Fifty years into the digital age, we need a new regional institution to further advance that development of data that is of particular relevance to the metropolitan economy and civic functions, just as the U.S. Census did on a national level. A regional census would not compete with the nationwide census, but rather would augment it; and the standards, methods, and governance it develops could be deployed in other states and nationwide.
For the most part, the regional census would serve as the strategic planner, capacity builder, and synthesizer of data to complement public-sector agencies across the region. While data might still be collected by multiple private and public-sector entities, the Regional Census would coordinate and standardize data collection and dissemination.
In some cases, the Regional Census would collect data that is not the responsibility of any single agency, and also provide the technical expertise agencies need to implement policies, evaluate technologies, and set security and privacy policies. As a result, municipalities would be better equipped to improve resiliency, utilize real-time data on vehicle movement from sources such as bus and truck fleets, and evaluate on-demand transportation services and dynamic tolling technologies.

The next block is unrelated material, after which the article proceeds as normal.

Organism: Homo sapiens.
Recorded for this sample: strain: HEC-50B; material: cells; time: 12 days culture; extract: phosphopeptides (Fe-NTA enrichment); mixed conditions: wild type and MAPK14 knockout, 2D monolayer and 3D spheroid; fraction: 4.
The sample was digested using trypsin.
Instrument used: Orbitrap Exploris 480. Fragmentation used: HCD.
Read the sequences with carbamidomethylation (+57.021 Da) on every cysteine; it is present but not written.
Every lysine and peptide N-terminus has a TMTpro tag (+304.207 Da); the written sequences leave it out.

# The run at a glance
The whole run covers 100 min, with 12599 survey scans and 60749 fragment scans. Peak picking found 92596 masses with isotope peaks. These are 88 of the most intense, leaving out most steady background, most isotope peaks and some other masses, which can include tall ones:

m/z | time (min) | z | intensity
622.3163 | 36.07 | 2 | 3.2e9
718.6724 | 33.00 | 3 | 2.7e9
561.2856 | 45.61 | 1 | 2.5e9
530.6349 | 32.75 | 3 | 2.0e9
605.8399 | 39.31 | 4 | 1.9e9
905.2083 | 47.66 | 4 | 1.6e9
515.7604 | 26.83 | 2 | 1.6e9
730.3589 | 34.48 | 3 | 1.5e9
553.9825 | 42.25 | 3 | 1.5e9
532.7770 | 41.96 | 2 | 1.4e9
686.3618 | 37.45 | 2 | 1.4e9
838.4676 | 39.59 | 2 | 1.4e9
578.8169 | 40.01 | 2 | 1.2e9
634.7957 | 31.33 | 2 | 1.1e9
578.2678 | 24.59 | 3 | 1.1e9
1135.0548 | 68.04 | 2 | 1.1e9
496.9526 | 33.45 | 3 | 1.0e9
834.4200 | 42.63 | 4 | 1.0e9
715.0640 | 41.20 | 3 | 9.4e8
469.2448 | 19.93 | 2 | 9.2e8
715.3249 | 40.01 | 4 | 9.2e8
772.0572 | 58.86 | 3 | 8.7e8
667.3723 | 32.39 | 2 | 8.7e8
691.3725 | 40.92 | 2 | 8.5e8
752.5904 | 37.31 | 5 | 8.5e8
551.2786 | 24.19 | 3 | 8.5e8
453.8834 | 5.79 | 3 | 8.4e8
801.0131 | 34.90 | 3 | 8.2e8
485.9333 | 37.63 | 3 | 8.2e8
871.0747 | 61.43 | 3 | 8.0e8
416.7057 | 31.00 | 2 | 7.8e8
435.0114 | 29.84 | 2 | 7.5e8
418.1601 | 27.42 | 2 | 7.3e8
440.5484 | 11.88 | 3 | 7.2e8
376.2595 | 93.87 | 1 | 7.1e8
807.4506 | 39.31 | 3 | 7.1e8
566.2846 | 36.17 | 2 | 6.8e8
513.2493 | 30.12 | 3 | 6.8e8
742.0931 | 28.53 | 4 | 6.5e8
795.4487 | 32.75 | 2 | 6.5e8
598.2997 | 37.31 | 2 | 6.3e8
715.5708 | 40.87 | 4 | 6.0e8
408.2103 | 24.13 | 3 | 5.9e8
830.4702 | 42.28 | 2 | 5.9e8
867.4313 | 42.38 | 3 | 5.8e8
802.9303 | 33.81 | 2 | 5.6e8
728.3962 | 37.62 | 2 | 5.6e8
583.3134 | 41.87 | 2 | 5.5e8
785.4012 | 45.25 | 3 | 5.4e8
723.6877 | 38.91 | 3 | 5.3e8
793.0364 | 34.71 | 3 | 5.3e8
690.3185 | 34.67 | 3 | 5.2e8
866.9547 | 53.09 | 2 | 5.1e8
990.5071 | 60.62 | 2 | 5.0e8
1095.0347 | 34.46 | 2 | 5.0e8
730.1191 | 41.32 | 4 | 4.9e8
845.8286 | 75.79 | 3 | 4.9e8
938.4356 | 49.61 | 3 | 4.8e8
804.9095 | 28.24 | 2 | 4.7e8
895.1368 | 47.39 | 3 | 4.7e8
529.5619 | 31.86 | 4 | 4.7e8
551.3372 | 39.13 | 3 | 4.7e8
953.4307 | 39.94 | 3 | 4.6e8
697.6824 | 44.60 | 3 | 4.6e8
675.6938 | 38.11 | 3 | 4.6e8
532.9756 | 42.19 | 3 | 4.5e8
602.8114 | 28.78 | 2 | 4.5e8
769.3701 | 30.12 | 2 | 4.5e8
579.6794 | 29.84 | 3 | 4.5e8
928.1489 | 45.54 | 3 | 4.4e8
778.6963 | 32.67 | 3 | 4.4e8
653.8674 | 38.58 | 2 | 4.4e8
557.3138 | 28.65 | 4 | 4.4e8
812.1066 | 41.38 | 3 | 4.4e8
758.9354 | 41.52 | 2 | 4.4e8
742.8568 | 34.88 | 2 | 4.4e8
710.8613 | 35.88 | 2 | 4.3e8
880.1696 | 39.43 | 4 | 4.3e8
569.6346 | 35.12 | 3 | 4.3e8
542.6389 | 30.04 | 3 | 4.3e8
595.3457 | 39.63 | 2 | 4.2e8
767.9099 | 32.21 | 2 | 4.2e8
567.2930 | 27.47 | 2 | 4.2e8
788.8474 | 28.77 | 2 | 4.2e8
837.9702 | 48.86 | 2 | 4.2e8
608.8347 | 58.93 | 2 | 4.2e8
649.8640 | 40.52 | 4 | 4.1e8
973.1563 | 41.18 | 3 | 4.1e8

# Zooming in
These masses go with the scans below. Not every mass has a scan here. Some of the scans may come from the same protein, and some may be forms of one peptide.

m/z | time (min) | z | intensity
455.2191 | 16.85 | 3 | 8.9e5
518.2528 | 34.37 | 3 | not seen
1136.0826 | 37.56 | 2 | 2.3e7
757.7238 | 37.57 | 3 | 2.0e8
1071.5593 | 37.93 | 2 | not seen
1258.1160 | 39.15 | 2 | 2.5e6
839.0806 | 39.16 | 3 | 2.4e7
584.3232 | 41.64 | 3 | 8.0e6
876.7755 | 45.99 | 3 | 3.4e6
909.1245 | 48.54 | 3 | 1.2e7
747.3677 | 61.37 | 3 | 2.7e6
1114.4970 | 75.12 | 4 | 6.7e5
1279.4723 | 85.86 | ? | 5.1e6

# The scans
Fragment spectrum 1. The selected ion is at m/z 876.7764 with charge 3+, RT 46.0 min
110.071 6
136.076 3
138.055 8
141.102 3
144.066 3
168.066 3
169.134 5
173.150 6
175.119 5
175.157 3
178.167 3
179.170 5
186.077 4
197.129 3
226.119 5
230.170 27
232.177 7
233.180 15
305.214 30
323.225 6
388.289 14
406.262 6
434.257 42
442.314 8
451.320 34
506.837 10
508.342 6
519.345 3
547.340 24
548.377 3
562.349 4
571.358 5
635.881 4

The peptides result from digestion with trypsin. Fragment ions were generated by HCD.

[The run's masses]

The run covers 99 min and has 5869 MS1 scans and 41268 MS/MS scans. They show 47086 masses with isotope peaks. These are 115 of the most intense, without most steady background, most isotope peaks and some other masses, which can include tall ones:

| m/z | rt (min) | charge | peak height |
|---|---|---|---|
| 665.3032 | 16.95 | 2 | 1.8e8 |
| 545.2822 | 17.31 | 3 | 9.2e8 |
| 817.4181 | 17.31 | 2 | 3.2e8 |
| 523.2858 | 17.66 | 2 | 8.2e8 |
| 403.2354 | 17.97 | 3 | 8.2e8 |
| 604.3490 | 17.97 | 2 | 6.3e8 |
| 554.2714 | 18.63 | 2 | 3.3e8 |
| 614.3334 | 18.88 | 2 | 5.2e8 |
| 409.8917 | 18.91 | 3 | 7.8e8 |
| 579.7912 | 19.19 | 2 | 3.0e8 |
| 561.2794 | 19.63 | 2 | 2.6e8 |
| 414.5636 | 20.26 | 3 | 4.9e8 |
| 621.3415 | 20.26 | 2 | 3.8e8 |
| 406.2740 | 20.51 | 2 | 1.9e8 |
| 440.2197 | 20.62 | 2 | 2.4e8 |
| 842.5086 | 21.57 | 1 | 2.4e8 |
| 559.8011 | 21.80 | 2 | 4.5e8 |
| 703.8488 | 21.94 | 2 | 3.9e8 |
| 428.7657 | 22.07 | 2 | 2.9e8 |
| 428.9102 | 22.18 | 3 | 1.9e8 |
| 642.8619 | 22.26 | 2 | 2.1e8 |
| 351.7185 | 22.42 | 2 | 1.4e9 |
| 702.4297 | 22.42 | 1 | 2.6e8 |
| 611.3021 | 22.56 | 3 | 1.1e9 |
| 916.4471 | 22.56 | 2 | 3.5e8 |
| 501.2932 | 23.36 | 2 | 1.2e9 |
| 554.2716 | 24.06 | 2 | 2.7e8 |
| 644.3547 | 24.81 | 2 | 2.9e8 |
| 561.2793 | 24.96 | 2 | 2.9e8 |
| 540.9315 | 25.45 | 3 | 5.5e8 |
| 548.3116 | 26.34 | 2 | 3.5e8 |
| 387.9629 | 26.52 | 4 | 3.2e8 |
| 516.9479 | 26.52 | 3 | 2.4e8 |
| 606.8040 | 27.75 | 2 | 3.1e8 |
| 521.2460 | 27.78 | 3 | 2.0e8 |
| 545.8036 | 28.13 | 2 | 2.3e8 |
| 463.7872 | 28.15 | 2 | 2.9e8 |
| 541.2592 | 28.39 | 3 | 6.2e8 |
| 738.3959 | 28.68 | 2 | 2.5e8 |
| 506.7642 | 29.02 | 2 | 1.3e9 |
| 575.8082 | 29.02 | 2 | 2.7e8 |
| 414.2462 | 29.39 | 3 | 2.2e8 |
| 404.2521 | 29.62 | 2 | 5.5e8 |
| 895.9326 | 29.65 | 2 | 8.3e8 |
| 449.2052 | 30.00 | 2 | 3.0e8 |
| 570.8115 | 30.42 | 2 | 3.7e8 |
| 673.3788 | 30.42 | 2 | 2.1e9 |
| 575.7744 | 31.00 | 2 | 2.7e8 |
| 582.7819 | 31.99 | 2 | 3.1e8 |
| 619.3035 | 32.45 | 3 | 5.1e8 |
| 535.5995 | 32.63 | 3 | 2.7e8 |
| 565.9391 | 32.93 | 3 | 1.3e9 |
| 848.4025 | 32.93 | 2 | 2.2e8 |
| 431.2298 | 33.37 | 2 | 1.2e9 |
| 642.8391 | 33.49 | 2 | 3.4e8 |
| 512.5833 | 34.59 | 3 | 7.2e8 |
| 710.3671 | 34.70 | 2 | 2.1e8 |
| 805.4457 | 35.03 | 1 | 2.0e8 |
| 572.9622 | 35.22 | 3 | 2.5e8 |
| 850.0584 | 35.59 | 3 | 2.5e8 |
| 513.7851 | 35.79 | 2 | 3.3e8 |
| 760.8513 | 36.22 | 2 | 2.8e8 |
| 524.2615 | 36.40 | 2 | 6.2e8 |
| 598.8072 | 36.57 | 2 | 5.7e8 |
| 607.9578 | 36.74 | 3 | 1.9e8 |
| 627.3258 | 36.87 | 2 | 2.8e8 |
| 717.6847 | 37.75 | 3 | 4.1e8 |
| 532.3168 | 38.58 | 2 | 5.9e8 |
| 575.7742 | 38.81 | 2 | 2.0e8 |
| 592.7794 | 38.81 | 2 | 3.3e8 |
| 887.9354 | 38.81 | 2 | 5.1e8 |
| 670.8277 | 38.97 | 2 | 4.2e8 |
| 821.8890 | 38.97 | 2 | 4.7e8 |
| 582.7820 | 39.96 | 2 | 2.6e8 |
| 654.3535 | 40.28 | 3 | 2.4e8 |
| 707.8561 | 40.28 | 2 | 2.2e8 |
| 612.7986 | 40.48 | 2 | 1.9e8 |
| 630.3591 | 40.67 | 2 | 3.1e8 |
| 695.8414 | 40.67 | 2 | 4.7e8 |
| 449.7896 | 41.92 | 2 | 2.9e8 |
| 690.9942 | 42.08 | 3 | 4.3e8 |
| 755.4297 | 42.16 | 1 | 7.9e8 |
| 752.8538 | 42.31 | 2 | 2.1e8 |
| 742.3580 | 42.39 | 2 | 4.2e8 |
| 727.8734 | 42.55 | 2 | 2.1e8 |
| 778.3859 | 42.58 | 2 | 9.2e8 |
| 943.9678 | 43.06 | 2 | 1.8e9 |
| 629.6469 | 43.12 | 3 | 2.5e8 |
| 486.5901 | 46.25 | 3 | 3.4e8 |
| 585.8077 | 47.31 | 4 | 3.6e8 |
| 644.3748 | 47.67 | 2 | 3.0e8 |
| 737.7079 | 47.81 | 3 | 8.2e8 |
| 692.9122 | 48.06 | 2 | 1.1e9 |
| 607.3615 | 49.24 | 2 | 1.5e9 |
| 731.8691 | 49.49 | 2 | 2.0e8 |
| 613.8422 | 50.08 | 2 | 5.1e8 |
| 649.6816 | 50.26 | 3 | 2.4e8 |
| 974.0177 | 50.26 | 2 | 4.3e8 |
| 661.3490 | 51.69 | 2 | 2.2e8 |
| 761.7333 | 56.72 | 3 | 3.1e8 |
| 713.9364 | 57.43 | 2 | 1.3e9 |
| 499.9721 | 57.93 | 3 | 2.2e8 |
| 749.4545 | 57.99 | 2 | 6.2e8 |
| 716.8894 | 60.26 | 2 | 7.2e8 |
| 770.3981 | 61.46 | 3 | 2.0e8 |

Designate a nonprofit organization as a home for the Regional Census
A Regional Census would be a nonprofit organization funded by both the public sector and philanthropy, like the New York Public Library. It could be based at an academic institution to provide independence and allow more direct connections to researchers. The board of the Regional Census would be composed of public-sector representatives and members of the community, academia, and the private sector.
One model for the Regional Census is the Array of Things in Chicago, an innovative partnership between the University of Chicago, the Argonne National Laboratory and the city government. The Array of Things measures data on such things as air quality, climate, and traffic to better understand and improve cities.
The Regional Census should provide data resources and technical support to public entities who seek it out. The census should also develop best practices on protecting privacy and civil rights, and ensuring cybersecurity, with a standing opt-in policy on anonymizing personal data. Expanding the use of open-source software should be a priority, as it allows for greater community collaboration on security and does not bind the agency to one vendor for servicing, thereby potentially reducing costs.
Expand the scope of data-driven decision making for the public good